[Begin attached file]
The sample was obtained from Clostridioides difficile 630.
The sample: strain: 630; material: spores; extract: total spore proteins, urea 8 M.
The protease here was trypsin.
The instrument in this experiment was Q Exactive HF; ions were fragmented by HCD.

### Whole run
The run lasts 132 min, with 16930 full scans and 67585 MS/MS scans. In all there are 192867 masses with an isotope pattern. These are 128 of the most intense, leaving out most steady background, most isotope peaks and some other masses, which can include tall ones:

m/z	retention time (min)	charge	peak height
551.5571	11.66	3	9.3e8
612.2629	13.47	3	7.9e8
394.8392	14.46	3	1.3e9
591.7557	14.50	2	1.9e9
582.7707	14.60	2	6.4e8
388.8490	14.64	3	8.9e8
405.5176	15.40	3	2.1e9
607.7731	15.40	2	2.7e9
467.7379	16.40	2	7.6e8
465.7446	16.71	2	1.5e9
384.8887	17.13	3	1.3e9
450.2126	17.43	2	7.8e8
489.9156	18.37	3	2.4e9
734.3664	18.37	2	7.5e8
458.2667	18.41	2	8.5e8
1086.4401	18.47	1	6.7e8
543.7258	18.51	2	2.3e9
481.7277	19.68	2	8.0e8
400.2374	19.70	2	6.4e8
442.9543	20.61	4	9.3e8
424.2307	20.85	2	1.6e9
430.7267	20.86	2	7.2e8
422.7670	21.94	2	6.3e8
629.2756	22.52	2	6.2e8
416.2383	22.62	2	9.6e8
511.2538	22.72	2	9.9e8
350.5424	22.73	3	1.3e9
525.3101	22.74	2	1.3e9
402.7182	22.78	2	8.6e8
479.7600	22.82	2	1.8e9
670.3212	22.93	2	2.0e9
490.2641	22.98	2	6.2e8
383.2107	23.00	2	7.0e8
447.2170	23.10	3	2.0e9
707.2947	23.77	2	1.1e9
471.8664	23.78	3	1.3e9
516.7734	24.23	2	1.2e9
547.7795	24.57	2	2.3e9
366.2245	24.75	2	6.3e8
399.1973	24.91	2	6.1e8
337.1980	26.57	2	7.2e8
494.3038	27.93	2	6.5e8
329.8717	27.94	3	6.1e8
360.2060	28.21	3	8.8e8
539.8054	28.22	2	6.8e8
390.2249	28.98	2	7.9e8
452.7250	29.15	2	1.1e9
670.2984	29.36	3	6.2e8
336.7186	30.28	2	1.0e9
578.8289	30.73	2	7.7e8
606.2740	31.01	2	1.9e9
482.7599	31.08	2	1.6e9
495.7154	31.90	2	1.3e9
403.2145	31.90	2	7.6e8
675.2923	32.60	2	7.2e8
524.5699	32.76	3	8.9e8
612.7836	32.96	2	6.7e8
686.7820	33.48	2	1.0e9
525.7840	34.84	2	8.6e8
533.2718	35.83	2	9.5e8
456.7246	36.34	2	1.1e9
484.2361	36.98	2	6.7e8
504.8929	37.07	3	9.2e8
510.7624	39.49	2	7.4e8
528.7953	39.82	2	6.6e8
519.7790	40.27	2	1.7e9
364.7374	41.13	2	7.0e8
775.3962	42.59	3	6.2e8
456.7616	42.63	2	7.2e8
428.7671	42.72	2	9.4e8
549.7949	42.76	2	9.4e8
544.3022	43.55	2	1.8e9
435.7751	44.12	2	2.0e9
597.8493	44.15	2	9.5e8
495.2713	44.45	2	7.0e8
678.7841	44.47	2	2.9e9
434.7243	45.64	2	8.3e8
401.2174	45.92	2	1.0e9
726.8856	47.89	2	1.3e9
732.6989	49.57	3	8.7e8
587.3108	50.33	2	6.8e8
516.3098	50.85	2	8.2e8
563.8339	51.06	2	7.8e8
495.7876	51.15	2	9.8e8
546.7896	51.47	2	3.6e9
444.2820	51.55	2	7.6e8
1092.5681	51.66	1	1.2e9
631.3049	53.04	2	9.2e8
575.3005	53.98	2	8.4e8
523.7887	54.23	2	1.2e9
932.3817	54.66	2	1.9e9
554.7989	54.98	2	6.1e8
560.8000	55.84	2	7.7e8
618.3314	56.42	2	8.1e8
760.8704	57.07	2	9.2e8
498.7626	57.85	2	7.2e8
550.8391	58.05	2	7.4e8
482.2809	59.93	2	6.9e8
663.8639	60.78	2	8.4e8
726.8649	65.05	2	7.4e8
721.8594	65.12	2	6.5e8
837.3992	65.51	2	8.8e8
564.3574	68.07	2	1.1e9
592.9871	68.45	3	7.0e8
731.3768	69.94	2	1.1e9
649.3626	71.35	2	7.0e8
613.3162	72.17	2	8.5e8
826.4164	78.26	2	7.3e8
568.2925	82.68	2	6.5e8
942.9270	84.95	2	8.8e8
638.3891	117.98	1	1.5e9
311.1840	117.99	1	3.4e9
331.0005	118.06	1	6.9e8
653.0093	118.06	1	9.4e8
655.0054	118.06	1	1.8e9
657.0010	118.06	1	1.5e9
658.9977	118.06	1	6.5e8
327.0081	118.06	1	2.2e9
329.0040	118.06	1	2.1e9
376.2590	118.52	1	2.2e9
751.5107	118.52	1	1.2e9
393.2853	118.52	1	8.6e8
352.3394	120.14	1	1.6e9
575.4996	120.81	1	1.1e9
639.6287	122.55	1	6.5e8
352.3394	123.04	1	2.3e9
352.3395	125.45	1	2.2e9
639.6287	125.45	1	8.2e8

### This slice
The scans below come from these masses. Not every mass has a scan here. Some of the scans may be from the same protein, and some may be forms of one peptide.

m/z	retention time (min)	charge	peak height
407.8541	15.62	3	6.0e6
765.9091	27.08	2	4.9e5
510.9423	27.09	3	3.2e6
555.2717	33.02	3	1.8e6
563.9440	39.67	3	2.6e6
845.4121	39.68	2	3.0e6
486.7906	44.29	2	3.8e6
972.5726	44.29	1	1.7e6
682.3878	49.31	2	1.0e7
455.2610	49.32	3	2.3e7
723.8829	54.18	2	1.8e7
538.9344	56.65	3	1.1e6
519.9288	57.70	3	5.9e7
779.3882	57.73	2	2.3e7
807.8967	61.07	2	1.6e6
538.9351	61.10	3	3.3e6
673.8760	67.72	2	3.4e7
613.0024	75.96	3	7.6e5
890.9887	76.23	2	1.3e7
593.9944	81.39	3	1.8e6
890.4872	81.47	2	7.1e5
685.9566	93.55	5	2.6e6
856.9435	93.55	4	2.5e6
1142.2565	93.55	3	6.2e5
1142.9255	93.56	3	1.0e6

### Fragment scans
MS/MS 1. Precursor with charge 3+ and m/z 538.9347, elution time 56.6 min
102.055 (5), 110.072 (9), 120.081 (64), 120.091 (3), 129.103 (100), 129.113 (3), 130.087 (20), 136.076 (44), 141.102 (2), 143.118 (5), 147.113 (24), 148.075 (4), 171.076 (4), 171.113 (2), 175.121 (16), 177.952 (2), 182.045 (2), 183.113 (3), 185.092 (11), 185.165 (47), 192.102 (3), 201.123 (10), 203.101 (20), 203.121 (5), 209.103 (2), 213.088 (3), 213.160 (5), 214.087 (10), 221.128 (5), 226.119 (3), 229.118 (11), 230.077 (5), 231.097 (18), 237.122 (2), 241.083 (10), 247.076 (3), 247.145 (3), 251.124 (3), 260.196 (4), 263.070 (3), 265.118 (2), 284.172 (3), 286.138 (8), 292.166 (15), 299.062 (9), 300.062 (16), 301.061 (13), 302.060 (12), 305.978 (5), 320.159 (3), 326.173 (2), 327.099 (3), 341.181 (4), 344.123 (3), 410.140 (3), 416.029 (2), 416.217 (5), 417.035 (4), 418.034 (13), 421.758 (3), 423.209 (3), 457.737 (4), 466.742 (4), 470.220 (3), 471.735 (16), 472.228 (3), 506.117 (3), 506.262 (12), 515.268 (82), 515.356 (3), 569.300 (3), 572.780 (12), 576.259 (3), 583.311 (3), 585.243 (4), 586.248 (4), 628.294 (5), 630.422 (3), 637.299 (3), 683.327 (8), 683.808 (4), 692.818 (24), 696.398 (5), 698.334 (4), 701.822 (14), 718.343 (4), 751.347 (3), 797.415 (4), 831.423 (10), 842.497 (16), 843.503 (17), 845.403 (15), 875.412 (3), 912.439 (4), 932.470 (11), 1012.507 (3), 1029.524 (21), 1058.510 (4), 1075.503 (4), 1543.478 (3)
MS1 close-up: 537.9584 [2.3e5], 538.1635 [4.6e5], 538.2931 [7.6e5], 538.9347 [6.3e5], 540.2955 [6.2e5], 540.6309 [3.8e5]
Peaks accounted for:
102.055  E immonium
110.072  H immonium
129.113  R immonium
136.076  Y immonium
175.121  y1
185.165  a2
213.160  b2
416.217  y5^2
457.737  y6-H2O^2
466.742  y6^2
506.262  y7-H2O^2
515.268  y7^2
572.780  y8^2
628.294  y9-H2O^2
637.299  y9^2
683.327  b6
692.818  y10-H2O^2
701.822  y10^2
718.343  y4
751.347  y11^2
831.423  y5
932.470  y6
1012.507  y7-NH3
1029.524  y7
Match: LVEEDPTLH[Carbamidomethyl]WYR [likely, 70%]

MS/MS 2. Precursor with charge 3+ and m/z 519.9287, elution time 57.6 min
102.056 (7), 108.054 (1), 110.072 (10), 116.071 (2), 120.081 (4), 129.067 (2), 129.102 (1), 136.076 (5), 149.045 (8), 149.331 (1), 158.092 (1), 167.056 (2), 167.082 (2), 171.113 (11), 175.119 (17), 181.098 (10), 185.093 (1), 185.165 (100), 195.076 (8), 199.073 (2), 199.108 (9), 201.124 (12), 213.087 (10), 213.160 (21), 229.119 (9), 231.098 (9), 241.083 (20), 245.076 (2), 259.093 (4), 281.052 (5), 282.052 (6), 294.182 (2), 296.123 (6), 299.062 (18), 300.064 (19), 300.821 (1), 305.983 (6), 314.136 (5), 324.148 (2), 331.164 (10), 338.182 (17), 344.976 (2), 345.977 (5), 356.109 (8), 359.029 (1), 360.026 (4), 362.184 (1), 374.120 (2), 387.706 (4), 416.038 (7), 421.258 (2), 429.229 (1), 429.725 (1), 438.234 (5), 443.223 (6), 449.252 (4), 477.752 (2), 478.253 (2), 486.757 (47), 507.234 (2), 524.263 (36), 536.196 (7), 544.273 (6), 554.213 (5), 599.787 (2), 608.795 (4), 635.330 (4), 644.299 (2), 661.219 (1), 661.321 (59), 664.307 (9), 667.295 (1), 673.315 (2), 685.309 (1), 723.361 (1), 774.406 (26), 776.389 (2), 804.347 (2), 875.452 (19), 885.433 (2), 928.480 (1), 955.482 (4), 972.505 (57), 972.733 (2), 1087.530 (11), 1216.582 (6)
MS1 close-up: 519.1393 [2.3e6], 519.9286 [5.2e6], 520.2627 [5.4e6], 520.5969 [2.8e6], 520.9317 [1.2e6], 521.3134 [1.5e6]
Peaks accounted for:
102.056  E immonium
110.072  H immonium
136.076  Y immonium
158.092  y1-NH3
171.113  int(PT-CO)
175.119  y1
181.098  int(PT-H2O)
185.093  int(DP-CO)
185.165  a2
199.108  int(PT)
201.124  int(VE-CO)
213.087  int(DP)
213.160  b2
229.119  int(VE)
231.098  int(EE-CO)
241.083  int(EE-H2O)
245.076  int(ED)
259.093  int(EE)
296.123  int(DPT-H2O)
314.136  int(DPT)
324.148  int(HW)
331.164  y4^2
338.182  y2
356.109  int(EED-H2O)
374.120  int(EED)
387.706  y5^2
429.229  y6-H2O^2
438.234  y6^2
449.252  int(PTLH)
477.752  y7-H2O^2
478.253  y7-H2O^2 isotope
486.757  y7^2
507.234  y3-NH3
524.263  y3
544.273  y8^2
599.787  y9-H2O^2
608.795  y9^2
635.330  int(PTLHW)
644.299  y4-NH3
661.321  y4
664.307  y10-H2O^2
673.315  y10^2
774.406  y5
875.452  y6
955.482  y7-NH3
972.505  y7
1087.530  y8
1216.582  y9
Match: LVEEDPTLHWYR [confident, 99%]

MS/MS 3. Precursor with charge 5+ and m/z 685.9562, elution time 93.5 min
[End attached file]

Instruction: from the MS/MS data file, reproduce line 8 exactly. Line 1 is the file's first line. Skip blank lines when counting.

551.5571	11.66	3	9.3e8